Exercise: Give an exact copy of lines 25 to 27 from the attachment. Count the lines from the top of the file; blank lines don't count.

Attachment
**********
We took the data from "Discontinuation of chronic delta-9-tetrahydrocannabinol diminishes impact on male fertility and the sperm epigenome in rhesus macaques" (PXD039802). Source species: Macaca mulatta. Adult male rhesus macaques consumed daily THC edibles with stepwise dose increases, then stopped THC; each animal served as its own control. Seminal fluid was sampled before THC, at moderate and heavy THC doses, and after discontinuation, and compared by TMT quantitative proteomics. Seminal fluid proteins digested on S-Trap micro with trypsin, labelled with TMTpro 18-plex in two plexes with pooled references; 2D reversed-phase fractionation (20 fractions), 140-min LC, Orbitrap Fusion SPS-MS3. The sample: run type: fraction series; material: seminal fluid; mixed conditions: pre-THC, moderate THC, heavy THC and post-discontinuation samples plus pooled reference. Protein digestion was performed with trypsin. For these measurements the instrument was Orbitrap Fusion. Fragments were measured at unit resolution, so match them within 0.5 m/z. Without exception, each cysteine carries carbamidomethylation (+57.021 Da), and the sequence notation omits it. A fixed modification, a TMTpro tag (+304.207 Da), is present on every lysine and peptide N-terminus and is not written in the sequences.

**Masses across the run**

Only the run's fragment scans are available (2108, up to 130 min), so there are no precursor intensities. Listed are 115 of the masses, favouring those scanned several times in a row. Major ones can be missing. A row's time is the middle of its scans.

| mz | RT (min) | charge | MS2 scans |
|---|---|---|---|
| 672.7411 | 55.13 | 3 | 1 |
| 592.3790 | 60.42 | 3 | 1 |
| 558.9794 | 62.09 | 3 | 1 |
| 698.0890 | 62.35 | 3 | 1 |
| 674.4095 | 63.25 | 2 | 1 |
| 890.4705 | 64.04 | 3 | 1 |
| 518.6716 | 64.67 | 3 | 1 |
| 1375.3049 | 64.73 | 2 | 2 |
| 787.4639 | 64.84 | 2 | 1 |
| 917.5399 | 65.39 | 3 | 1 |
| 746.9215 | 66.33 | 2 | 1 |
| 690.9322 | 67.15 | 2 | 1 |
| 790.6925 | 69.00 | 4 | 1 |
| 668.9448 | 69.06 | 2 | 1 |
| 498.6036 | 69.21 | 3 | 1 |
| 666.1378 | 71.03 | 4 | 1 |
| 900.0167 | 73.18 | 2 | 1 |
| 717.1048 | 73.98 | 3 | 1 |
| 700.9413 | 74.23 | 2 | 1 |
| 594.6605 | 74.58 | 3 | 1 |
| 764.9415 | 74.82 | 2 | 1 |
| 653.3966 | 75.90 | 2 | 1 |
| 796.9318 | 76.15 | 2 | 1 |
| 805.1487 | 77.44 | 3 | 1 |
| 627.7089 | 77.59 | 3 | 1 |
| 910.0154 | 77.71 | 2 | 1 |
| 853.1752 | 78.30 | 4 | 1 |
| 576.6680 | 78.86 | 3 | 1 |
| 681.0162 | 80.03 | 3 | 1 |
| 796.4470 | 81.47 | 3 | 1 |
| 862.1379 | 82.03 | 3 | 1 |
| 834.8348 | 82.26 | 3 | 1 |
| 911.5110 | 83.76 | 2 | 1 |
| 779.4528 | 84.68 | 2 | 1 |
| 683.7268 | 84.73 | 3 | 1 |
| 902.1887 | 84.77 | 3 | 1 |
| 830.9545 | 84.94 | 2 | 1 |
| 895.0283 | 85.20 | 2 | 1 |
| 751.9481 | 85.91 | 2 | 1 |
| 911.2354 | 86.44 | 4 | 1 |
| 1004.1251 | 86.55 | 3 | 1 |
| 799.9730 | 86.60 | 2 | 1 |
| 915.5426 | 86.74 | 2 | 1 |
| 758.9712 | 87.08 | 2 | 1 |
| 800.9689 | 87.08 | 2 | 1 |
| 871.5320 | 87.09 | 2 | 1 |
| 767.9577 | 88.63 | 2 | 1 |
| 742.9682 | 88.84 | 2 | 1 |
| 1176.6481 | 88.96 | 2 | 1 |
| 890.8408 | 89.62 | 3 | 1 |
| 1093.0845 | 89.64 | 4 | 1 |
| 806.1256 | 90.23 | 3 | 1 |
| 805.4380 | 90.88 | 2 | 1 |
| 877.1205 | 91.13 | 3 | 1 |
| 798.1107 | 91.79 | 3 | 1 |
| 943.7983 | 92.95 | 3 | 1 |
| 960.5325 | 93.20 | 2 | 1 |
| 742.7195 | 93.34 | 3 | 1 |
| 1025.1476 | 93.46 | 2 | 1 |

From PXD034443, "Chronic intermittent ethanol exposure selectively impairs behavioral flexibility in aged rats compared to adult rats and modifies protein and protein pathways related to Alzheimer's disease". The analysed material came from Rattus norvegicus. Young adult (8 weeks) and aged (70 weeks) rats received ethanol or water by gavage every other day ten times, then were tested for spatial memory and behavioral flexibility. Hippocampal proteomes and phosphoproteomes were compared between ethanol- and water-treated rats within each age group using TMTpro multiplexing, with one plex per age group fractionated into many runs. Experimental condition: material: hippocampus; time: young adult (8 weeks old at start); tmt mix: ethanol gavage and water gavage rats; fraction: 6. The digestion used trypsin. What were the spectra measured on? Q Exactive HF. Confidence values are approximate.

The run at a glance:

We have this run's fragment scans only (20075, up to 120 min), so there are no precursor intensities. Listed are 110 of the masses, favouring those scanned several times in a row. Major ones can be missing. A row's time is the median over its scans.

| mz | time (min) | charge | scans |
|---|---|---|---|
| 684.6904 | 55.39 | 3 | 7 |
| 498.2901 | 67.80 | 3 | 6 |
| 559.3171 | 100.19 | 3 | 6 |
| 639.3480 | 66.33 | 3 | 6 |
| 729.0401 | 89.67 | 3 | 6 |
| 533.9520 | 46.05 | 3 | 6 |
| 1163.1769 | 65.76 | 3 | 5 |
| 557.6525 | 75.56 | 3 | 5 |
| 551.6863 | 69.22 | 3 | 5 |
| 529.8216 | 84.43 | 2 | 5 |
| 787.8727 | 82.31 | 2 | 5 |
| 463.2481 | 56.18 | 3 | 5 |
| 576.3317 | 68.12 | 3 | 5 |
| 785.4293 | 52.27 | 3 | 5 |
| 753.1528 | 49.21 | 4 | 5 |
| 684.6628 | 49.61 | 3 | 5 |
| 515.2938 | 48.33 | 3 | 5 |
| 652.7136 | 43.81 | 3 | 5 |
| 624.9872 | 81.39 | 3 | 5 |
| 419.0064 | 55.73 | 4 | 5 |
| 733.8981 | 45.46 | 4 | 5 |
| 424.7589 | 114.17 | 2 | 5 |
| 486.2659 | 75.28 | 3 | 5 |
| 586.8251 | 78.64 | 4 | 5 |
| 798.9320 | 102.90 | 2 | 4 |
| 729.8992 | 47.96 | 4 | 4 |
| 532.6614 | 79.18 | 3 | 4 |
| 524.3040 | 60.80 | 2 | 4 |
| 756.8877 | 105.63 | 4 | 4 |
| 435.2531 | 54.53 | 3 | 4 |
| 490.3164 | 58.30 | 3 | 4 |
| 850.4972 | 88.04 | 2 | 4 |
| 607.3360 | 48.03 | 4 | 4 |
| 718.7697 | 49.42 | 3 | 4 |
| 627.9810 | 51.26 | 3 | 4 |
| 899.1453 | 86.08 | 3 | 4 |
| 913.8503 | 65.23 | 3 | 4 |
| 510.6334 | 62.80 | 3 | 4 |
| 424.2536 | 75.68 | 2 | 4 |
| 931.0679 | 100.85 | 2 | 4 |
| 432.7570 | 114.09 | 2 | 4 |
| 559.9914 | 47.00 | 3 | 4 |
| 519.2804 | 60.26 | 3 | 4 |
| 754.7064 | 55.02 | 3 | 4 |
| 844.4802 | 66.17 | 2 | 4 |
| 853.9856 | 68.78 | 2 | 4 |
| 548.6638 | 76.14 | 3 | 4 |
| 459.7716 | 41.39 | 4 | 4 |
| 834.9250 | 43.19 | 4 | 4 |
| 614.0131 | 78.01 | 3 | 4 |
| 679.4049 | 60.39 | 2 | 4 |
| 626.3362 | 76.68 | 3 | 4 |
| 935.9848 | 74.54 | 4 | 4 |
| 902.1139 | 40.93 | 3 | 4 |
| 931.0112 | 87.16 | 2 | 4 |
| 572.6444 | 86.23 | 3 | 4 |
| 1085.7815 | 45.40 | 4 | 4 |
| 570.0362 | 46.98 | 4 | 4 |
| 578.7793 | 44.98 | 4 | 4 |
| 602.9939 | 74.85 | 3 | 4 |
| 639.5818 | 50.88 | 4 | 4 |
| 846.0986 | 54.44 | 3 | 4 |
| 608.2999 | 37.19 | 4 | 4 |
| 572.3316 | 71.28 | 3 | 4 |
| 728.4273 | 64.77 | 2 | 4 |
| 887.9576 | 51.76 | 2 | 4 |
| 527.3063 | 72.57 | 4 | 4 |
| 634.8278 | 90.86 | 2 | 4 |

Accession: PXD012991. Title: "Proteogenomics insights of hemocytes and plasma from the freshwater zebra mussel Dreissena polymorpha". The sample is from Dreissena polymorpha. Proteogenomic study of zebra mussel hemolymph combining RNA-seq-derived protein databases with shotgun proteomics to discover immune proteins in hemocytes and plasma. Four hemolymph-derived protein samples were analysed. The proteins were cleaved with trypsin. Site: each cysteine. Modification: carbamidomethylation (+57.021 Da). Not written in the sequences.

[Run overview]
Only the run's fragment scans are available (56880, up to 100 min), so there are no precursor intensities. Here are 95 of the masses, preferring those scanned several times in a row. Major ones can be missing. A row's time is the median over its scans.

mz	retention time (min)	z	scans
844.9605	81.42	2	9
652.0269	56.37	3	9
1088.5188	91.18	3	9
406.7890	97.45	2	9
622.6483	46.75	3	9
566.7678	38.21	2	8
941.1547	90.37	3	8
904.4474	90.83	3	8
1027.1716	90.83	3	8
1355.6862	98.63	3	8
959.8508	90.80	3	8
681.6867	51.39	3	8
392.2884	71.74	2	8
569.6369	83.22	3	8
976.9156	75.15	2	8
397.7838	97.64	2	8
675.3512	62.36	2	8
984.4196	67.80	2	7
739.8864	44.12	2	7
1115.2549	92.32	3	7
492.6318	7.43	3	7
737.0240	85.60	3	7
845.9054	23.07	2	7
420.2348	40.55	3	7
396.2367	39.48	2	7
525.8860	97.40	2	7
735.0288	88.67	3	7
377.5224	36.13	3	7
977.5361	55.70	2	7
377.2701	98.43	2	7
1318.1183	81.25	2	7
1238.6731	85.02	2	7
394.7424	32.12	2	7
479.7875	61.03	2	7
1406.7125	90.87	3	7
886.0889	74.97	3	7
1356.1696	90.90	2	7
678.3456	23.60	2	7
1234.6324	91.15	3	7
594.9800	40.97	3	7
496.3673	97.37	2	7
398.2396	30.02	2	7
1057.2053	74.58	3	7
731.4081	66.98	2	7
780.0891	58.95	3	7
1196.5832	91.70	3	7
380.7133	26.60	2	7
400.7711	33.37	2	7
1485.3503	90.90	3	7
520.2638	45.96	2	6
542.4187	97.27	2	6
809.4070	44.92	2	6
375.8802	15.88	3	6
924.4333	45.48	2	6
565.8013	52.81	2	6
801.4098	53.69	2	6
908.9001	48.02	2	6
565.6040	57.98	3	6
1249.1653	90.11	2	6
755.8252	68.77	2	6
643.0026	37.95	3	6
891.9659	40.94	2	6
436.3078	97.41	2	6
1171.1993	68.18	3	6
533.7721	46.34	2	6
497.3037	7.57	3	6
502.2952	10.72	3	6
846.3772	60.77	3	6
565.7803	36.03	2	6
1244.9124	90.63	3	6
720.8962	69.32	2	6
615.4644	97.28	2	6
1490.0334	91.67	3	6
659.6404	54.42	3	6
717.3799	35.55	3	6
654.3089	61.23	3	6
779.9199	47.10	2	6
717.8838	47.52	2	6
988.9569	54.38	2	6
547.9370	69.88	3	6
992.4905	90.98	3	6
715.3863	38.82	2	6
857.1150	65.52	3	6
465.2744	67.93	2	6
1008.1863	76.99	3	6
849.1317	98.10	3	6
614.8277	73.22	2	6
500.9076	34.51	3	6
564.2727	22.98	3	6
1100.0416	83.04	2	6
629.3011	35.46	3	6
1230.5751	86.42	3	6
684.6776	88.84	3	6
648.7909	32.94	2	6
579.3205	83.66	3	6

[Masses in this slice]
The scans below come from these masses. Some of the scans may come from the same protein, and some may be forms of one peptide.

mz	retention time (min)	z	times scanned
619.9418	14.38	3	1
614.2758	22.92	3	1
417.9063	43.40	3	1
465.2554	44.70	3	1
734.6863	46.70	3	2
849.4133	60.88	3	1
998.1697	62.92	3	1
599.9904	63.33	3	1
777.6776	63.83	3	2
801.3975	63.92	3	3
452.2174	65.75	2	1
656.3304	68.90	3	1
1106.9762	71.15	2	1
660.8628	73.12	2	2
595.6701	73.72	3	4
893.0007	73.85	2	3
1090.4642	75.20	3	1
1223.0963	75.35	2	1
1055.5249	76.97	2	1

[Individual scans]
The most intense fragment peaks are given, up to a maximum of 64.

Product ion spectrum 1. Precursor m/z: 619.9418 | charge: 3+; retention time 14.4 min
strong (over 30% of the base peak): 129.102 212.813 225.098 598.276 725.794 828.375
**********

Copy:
| 594.6605 | 74.58 | 3 | 1 |
| 764.9415 | 74.82 | 2 | 1 |
| 653.3966 | 75.90 | 2 | 1 |